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History

Natural Defense
The Coastal Conservation League celebrates its first 20 years

As the American colonies rebelled against England, a father and son found themselves battling for personal emancipation

As the nation’s first archaeologist, Lowcountry native John Izard Middleton made history even as he was recording it

Read the romantic sagas of three legendary local couples— the Dawsons, the Heywards, and the Warings— whose shared passions helped rewrite the course of history

Before bridges criss-crossed the Lowcountry, boats transported residents from town to beach and countryside

A revered family, a renowned plantation, and a reclaimed legacy are the ties that bind at the Middleton family reunion

Sprouts & Krauts’ quick and healthy fare drew loyal fans to Marion Square Mall

How one woman’s final act of generosity transformed her family’s beloved farm into a future county park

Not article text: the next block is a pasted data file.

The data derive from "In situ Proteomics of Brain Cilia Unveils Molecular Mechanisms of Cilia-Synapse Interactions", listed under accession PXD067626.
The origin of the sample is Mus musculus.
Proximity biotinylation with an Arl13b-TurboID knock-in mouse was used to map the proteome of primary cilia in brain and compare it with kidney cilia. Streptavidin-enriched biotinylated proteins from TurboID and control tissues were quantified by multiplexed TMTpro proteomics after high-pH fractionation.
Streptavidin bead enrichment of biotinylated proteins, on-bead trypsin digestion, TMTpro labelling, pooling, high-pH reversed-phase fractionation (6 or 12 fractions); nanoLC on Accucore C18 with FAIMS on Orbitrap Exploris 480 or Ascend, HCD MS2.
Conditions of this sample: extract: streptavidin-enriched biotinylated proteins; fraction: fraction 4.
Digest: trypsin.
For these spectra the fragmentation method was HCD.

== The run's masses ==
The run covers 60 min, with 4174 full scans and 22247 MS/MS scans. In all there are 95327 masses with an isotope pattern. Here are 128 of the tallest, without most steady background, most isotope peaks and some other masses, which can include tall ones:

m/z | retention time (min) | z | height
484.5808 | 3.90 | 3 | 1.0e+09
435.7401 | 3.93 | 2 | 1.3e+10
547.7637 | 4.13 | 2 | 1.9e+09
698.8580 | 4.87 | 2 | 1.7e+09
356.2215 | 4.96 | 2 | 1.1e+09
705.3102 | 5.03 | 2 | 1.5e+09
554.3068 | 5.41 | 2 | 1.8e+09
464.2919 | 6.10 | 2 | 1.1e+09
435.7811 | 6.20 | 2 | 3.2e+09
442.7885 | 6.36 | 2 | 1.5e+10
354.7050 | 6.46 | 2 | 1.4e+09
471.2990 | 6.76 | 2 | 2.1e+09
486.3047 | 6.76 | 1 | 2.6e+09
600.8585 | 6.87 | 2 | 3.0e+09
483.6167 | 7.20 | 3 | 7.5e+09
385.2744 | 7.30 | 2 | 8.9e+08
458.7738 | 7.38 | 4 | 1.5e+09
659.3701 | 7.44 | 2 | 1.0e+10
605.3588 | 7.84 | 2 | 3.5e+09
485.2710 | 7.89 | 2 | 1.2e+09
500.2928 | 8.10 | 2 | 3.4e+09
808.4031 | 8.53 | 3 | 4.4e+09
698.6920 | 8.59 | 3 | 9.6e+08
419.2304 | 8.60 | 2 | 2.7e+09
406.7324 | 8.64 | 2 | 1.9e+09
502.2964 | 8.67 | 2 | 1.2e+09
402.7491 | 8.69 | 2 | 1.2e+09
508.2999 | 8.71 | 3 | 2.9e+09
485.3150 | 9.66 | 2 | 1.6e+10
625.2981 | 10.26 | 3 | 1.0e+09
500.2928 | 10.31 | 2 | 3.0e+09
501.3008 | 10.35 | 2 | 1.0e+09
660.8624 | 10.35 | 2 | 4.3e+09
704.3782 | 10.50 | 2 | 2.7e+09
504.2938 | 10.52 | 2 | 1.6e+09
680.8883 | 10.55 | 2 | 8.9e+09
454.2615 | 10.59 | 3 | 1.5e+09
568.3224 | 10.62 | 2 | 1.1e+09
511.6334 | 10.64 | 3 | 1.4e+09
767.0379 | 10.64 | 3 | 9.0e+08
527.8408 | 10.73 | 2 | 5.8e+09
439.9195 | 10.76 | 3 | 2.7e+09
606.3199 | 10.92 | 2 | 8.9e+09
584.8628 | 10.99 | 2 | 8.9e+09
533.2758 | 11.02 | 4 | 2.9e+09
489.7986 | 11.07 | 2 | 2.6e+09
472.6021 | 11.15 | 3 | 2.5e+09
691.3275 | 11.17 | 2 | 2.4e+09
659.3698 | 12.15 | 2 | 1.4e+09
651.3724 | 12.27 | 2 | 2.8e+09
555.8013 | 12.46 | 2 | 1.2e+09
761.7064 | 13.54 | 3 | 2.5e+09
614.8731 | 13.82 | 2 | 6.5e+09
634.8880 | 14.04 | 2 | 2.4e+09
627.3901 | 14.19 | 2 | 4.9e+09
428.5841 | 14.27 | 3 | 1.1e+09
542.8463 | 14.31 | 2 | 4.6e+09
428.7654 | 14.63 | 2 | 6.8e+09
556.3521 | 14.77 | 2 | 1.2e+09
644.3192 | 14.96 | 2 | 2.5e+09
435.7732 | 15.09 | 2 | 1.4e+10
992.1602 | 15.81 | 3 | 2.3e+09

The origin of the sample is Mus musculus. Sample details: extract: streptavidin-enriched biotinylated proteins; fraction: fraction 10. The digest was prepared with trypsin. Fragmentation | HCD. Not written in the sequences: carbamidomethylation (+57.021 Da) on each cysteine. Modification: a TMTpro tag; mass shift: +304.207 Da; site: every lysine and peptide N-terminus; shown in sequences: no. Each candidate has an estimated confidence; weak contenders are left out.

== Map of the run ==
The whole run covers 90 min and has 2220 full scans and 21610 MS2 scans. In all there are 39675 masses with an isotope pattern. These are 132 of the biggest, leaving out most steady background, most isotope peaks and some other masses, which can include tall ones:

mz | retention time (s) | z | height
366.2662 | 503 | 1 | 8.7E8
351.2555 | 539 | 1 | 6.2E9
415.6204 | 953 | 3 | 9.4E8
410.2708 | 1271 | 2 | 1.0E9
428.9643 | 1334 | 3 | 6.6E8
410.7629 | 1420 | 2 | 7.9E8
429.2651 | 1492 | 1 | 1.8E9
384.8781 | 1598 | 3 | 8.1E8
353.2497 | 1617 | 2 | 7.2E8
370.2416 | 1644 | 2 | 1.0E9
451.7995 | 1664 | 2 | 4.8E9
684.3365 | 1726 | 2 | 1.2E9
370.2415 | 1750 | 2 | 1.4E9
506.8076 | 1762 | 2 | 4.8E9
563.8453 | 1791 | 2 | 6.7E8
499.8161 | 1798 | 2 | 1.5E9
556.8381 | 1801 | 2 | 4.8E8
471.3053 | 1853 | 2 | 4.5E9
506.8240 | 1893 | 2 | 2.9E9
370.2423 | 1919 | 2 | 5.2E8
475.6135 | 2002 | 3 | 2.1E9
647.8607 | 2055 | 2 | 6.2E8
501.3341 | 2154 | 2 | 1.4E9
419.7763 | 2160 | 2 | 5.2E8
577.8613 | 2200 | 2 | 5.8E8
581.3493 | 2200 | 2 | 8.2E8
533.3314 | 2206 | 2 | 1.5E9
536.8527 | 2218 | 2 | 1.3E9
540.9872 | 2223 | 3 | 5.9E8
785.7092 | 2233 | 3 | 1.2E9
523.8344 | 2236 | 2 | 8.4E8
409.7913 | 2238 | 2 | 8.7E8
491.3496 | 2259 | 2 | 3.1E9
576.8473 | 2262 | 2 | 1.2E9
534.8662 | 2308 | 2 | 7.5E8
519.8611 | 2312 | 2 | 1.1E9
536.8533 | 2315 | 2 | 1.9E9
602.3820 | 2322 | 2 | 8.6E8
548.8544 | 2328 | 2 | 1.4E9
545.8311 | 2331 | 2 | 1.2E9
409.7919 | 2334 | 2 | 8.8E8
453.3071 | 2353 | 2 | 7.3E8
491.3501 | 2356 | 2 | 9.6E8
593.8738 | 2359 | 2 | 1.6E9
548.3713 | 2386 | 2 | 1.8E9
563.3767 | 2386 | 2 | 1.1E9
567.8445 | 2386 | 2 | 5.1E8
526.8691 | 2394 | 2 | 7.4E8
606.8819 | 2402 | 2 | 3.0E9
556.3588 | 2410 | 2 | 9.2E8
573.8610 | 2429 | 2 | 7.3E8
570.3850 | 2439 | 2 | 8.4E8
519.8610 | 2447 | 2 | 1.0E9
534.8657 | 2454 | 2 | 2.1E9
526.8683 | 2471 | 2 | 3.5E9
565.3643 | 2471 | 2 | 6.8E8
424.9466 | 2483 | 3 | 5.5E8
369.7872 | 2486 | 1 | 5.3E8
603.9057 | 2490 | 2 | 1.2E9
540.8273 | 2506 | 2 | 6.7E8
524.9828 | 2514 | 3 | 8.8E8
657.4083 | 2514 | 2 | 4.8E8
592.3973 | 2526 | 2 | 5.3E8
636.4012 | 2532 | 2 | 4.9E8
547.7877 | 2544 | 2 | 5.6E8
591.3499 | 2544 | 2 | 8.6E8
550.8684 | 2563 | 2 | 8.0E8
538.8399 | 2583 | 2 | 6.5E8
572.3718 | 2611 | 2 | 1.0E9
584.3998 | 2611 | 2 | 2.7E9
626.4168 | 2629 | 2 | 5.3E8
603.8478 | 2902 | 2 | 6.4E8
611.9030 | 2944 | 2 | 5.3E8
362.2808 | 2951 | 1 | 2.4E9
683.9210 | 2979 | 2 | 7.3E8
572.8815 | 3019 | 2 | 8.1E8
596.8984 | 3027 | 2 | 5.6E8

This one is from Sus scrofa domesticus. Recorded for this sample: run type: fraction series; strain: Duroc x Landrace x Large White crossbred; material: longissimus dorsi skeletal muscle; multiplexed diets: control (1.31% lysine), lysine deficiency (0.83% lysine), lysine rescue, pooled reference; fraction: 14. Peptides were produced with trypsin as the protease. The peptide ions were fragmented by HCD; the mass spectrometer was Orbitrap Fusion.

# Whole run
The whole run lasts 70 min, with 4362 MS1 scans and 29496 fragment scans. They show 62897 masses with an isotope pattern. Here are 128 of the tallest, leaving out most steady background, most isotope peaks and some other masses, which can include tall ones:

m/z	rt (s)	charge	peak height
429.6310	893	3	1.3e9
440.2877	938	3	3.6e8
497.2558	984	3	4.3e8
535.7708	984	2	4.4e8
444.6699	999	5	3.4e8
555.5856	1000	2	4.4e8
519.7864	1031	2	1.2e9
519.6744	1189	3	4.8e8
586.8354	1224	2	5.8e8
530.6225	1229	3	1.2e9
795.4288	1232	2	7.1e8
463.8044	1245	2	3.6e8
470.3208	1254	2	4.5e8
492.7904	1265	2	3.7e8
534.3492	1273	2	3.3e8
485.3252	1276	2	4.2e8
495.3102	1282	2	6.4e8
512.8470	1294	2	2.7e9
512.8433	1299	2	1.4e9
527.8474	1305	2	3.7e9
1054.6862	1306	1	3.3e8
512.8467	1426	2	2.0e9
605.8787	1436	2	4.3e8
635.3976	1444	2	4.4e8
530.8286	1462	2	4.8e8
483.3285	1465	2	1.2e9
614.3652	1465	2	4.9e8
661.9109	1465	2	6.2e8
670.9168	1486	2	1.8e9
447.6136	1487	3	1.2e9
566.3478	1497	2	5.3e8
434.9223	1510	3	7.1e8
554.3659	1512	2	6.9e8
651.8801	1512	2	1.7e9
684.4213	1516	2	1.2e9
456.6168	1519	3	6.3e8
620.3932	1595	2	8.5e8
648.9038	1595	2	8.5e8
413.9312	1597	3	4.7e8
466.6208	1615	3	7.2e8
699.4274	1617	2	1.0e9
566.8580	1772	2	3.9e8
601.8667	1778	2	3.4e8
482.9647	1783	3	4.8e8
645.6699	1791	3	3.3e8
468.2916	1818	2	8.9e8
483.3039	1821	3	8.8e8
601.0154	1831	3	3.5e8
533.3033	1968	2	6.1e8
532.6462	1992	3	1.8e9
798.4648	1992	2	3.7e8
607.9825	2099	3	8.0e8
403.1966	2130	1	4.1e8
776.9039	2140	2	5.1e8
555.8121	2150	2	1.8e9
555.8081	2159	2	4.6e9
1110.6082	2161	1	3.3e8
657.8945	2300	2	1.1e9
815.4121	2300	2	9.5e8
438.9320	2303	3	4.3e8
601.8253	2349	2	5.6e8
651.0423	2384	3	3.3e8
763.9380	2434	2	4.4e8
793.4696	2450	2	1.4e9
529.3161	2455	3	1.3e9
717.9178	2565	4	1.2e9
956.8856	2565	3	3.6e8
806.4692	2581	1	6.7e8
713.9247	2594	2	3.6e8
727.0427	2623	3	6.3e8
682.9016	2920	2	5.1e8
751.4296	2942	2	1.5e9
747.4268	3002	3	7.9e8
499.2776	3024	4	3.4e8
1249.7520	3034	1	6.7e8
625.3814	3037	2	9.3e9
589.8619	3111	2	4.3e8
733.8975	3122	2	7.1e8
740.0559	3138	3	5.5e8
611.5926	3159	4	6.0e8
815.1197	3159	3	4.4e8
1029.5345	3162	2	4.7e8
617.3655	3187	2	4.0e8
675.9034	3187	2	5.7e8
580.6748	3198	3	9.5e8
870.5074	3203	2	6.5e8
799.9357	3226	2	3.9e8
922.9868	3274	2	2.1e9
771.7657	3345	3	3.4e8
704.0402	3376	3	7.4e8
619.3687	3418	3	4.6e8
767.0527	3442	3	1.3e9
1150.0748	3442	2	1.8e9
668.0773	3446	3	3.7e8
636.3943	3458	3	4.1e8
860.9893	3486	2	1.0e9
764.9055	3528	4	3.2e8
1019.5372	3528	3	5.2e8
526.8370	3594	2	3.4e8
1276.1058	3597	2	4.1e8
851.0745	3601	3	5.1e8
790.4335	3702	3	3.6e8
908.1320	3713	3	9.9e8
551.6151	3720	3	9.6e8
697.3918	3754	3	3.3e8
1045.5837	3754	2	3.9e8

The trailblazing Dart family turned the page on education and literacy for local Afican-Americans

Replicating Holy City style was all the rage in the '30s and '40s

From dancing children to local notables, sculptor Willard Hirsch helped shape the city

It just might be the most unusual—and enjoyable—of all Charleston creations. 

Can you imagine Charleston without ornamental wrought iron?

On the banks of the Cooper River lies Magnolia Cemetery, or the Garden of the Dead, where ancient oaks drip moss over funerary sculptures and grand mausoleums honoring powerful Holy City families, hundreds of Confederate soldiers, even the Hunley heroes. On October 25, Historic Charleston Foundation leads a sunset Tour de Graves - here's a preview of six of the intriguing stops

The law says “lights out” during nesting season, but all things loggerhead are in the limelight as this beloved  yet threatened species mounts a comeback—we hope

The “glorious” homecoming of the 54th Massachusetts’ Sergeant Joseph H. Barquet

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